Taxation of services in India has been a learning experience for not only the tax payers but also the tax administrators. The gradual expansion of the list of taxable services from an initial five to more than one hundred and fifteen has posed its own challenges. This has been compounded as a result of the very detailed definitions of taxable services that have been introduced together with the issuance of a plethora of circulars / clarifications by the Government on various matters of taxability, interpretation and so on.
To add to this complexity, various courts have interpreted the relevant tax provisions differently, leading to an unsettled position on several basic principles of service tax law. There was hence the need for a complete makeover of the provisions. A first step has been taken with the issuance of the draft Point of Taxation (for Services Provided or Received in India) Rules (POTR).
The preamble to the POTR states they have been issued to bring clarity and certainty, inter alia, in the levy and collection of service tax in the following situations:-
where there is a change in the rate of service tax (including withdrawal of an exemption)
where the tax has been imposed on new services for the first time and
a continuous supply of services The preamble also indicates that the draft Rules shift the point of taxation away from the receipt of payment for the service to either the supply of service (the word supply appearing for the first time in Indian law) or the invoice for the service or the receipt of payment, based on the various situations as contemplated therein, based essentially on an accrual concept. The preamble suggests that this is indeed likely to be the approach to taxation of supplies of goods and services in the forthcoming GST. In that sense therefore, these Rules are clearly a portent of things to come and a precursor to the GST.
Now, the proposed Rules have introduced the concept of point of taxation, meaning the time when the tax becomes payable to the Government. As indicated earlier, the point of taxation will no longer be solely based on the time of receipt of payment for the supply of taxable services and will be based on the provision of taxable service, the issuance of invoice or the receipt of payment, whichever is earlier, and the liability to pay tax would arise at this point. The Rules thereafter specify the point of taxation in various scenarios. These are explained below.
Regarding the tax treatment of advances, Rule 4 prescribes that in case of advances received for services to be provided at a future date, the point of taxation is the date on which such advance is received and hence the rate of tax is that applicable at the time of receipt of advance. However, interest free refundable deposits would not be covered within the ambit of this Rule.
Rule 5 addresses the point of taxation where there is a change in the rate of tax with regard to taxable services, whether exempt or otherwise, between the time of occurrence of different events, i.e. the provision of service, the issuance of invoice or the receipt of payment. Now, these events may occur either before the change in the rate of tax (Before) or after the change in the rate of tax (After).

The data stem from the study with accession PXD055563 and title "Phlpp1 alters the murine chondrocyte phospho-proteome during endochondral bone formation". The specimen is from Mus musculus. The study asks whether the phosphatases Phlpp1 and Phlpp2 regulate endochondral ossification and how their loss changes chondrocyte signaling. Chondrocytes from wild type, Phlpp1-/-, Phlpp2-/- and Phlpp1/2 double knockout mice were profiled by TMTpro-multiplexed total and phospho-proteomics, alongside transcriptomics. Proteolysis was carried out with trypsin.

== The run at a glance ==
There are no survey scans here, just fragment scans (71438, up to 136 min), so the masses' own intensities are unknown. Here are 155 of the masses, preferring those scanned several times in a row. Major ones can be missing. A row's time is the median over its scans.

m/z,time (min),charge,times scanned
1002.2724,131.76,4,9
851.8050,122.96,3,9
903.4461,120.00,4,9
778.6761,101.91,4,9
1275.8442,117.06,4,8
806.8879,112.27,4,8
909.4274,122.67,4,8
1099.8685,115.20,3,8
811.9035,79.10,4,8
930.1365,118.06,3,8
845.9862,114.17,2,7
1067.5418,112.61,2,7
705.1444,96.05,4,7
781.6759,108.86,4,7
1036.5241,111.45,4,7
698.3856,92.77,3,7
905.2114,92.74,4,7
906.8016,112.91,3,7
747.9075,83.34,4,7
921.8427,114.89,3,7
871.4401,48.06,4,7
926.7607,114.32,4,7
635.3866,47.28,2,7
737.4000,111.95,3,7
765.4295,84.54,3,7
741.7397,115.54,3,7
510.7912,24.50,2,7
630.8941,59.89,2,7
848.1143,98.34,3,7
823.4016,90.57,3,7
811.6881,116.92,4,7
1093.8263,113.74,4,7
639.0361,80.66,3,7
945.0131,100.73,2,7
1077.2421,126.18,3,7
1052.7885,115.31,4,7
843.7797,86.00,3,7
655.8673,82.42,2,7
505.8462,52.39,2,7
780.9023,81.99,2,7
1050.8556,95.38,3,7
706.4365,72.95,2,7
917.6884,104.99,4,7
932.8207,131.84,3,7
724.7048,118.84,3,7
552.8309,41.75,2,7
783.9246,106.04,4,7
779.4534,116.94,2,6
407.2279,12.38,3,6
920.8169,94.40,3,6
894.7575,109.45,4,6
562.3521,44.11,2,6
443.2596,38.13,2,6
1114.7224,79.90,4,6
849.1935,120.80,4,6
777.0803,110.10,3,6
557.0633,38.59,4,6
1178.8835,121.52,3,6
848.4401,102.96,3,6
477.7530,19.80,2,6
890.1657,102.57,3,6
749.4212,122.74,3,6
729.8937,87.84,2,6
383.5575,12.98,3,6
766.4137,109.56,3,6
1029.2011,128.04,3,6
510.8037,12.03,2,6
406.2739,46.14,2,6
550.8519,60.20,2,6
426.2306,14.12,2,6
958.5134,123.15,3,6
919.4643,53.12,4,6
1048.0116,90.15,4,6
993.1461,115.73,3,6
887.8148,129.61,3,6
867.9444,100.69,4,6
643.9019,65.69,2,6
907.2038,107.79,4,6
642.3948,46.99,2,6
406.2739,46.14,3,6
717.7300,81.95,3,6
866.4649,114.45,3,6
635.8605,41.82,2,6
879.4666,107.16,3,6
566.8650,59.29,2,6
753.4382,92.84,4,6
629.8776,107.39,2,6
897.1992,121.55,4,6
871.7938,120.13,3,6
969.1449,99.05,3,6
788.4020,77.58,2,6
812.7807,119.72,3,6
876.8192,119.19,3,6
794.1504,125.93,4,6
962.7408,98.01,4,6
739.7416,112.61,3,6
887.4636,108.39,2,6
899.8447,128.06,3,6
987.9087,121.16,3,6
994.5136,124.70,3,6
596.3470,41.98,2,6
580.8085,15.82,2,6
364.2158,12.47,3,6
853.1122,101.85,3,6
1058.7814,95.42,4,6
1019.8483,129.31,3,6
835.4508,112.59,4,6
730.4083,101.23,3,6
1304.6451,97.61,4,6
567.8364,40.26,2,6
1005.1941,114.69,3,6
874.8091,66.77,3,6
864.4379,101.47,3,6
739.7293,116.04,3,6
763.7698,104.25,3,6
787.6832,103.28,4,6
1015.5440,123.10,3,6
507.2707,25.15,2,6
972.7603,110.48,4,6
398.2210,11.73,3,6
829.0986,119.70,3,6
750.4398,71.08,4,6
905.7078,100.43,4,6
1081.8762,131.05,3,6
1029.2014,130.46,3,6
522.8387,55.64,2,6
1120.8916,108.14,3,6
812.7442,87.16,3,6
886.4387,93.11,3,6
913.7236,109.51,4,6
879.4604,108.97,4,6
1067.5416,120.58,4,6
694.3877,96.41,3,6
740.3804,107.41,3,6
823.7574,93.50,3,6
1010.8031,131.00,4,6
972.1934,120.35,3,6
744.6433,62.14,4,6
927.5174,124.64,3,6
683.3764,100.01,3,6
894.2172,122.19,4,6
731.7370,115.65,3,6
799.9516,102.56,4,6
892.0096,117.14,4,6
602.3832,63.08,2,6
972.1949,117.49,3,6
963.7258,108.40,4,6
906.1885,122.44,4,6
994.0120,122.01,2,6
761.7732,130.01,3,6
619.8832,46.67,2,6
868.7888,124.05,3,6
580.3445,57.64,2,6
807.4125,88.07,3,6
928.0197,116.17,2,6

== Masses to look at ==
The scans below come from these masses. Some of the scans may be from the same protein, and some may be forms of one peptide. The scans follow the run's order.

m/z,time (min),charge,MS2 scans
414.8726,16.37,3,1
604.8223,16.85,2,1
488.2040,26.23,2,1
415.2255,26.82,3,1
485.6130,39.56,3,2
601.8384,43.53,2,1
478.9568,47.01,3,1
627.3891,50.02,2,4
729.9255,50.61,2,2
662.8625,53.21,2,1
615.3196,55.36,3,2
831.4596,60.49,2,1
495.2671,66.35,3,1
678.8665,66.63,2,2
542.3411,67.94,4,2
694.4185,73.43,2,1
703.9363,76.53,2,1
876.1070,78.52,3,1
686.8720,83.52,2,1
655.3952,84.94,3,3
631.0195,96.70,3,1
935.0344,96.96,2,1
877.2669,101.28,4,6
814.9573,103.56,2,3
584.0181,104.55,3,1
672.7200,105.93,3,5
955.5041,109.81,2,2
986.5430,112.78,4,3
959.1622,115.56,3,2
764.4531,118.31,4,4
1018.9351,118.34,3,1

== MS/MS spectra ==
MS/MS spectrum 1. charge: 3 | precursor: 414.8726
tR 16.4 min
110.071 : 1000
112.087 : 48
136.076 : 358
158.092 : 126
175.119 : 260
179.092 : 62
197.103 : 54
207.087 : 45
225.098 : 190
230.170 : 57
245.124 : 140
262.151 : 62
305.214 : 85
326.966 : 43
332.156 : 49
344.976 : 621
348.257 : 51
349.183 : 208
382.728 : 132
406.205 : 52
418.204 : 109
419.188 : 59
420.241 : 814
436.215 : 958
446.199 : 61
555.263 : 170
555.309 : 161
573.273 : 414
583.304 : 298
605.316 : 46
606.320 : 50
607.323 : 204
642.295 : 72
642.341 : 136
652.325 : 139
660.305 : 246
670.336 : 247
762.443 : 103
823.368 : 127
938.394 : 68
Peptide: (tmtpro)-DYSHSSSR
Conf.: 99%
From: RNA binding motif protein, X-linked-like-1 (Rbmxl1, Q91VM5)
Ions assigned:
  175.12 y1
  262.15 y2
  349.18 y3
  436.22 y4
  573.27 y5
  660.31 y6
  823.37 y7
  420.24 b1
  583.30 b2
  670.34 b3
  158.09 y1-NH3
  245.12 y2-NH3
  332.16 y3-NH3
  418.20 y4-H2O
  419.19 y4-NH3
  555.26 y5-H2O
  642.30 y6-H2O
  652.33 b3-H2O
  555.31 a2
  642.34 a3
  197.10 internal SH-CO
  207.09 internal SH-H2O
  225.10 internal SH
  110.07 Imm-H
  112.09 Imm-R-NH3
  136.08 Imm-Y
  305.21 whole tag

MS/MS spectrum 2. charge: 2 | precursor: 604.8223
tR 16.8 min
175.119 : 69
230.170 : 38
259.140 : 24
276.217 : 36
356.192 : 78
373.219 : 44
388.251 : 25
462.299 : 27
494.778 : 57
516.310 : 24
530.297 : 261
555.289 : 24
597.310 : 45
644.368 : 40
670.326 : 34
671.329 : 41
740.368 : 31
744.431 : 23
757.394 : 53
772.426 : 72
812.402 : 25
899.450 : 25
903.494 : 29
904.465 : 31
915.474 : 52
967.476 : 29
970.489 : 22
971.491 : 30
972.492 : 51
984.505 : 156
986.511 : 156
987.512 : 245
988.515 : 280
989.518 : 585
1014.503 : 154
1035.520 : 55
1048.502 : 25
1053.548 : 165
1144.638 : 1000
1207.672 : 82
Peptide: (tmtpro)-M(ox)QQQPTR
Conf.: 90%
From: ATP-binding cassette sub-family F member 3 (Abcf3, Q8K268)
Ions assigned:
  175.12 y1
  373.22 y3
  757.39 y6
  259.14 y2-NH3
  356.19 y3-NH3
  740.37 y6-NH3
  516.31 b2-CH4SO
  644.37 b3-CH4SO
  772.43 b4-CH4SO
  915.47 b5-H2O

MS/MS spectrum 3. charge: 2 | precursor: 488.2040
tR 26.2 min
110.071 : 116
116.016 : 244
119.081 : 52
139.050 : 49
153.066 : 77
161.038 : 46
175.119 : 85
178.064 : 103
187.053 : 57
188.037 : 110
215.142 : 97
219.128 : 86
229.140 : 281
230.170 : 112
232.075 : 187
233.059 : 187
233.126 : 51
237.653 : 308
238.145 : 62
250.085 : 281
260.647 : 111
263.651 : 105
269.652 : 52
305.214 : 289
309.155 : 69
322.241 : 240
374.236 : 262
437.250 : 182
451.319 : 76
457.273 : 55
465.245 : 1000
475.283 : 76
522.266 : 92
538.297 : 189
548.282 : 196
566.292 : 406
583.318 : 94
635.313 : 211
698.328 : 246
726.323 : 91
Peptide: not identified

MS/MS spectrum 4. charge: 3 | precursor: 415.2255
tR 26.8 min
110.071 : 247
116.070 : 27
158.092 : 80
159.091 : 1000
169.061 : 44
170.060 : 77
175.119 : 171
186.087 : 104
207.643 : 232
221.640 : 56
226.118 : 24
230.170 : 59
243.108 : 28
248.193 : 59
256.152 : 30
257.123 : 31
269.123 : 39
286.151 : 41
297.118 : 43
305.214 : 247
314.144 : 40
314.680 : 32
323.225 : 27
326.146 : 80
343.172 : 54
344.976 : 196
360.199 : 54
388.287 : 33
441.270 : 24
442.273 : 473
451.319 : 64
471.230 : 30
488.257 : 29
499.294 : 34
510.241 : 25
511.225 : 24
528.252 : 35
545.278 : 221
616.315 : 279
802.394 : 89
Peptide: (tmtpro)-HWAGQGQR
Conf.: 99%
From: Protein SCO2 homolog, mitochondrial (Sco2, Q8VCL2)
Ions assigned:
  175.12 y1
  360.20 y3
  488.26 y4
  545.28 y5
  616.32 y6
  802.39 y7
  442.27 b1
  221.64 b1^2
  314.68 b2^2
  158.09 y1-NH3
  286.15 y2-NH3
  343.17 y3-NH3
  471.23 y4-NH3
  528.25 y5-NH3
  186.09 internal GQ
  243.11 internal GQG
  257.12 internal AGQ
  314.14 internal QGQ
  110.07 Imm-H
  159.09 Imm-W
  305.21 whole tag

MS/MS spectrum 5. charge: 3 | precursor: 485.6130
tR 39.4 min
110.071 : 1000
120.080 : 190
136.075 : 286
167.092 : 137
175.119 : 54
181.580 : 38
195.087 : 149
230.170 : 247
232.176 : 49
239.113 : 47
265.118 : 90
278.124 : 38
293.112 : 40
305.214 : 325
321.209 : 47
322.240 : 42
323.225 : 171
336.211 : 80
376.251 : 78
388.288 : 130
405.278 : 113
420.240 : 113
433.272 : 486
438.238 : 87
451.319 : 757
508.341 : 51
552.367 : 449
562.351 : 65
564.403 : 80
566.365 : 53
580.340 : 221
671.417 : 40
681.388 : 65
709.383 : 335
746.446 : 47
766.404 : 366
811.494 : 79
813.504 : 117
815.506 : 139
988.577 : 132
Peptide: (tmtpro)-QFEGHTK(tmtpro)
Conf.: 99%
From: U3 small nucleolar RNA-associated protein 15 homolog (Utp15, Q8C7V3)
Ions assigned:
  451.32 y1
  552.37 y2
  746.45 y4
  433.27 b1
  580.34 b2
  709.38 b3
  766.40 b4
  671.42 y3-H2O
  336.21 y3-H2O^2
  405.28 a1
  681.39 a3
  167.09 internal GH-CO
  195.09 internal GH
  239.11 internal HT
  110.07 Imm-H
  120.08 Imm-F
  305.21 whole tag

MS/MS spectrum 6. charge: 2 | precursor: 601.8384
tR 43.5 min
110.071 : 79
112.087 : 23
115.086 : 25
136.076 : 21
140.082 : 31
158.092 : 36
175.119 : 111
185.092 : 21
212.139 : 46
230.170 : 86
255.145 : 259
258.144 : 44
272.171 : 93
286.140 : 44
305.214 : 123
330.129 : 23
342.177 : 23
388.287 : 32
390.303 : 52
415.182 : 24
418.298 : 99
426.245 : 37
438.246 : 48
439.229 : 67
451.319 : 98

Rule 6 addresses the point of taxation with regard to services brought to tax for the first time.
In all other situations, the tax will apply.
As can be seen, the above provisions of Rules 5 and 6 are very detailed and not easy to understand. Taxability, as well as the applicable rate of tax, will be determined as per these complex Rules and businesses need to contend with understanding and then implementing these Rules. This will clearly be a challenge.
Rule 7 is with regard to a continuous supply of service and states that such services are those that are supplied continuously for a period exceeding six months.
The point of taxation in such cases would be determined in the following manner:
if the date of payment is mentioned in the contract, the point of taxation would be the date when the payment becomes due
if the payment is linked to completion of a certain event, the point of taxation would be the time when such event is completed
if neither of the above two conditions is specified, the point of taxation would be the issuance of the invoice or the receipt of payment, whichever is earlier. The Rule also states that if any payment has been received in respect of a service before it becomes taxable, no tax would be charged even if the service is provided subsequently on a continuous basis.
Rules 8 and 9 of the POTR deal with specific situations regarding transactions between Associated Enterprises, as defined in the service tax provisions, as also with regard to transactions involving payment of royalty and similar outgoings and determine the point of taxation in an appropriate manner.
In conclusion, an analy-sis of the above draft Rules indicates that these envisage a material change in the manner of taxation of supplies of services.
It appears that the Government wishes to test the waters by introducing these draft Rules in the near future and to assess their implementation, prior to the introduction of the GST from April 2011. It will be interesting to note how the draft GST law, which is also understood to be ready for release soon, would incorporate appropriate pro-visions determining such poi-nts of taxation of supplies of services and, also, goods in the new dispensation.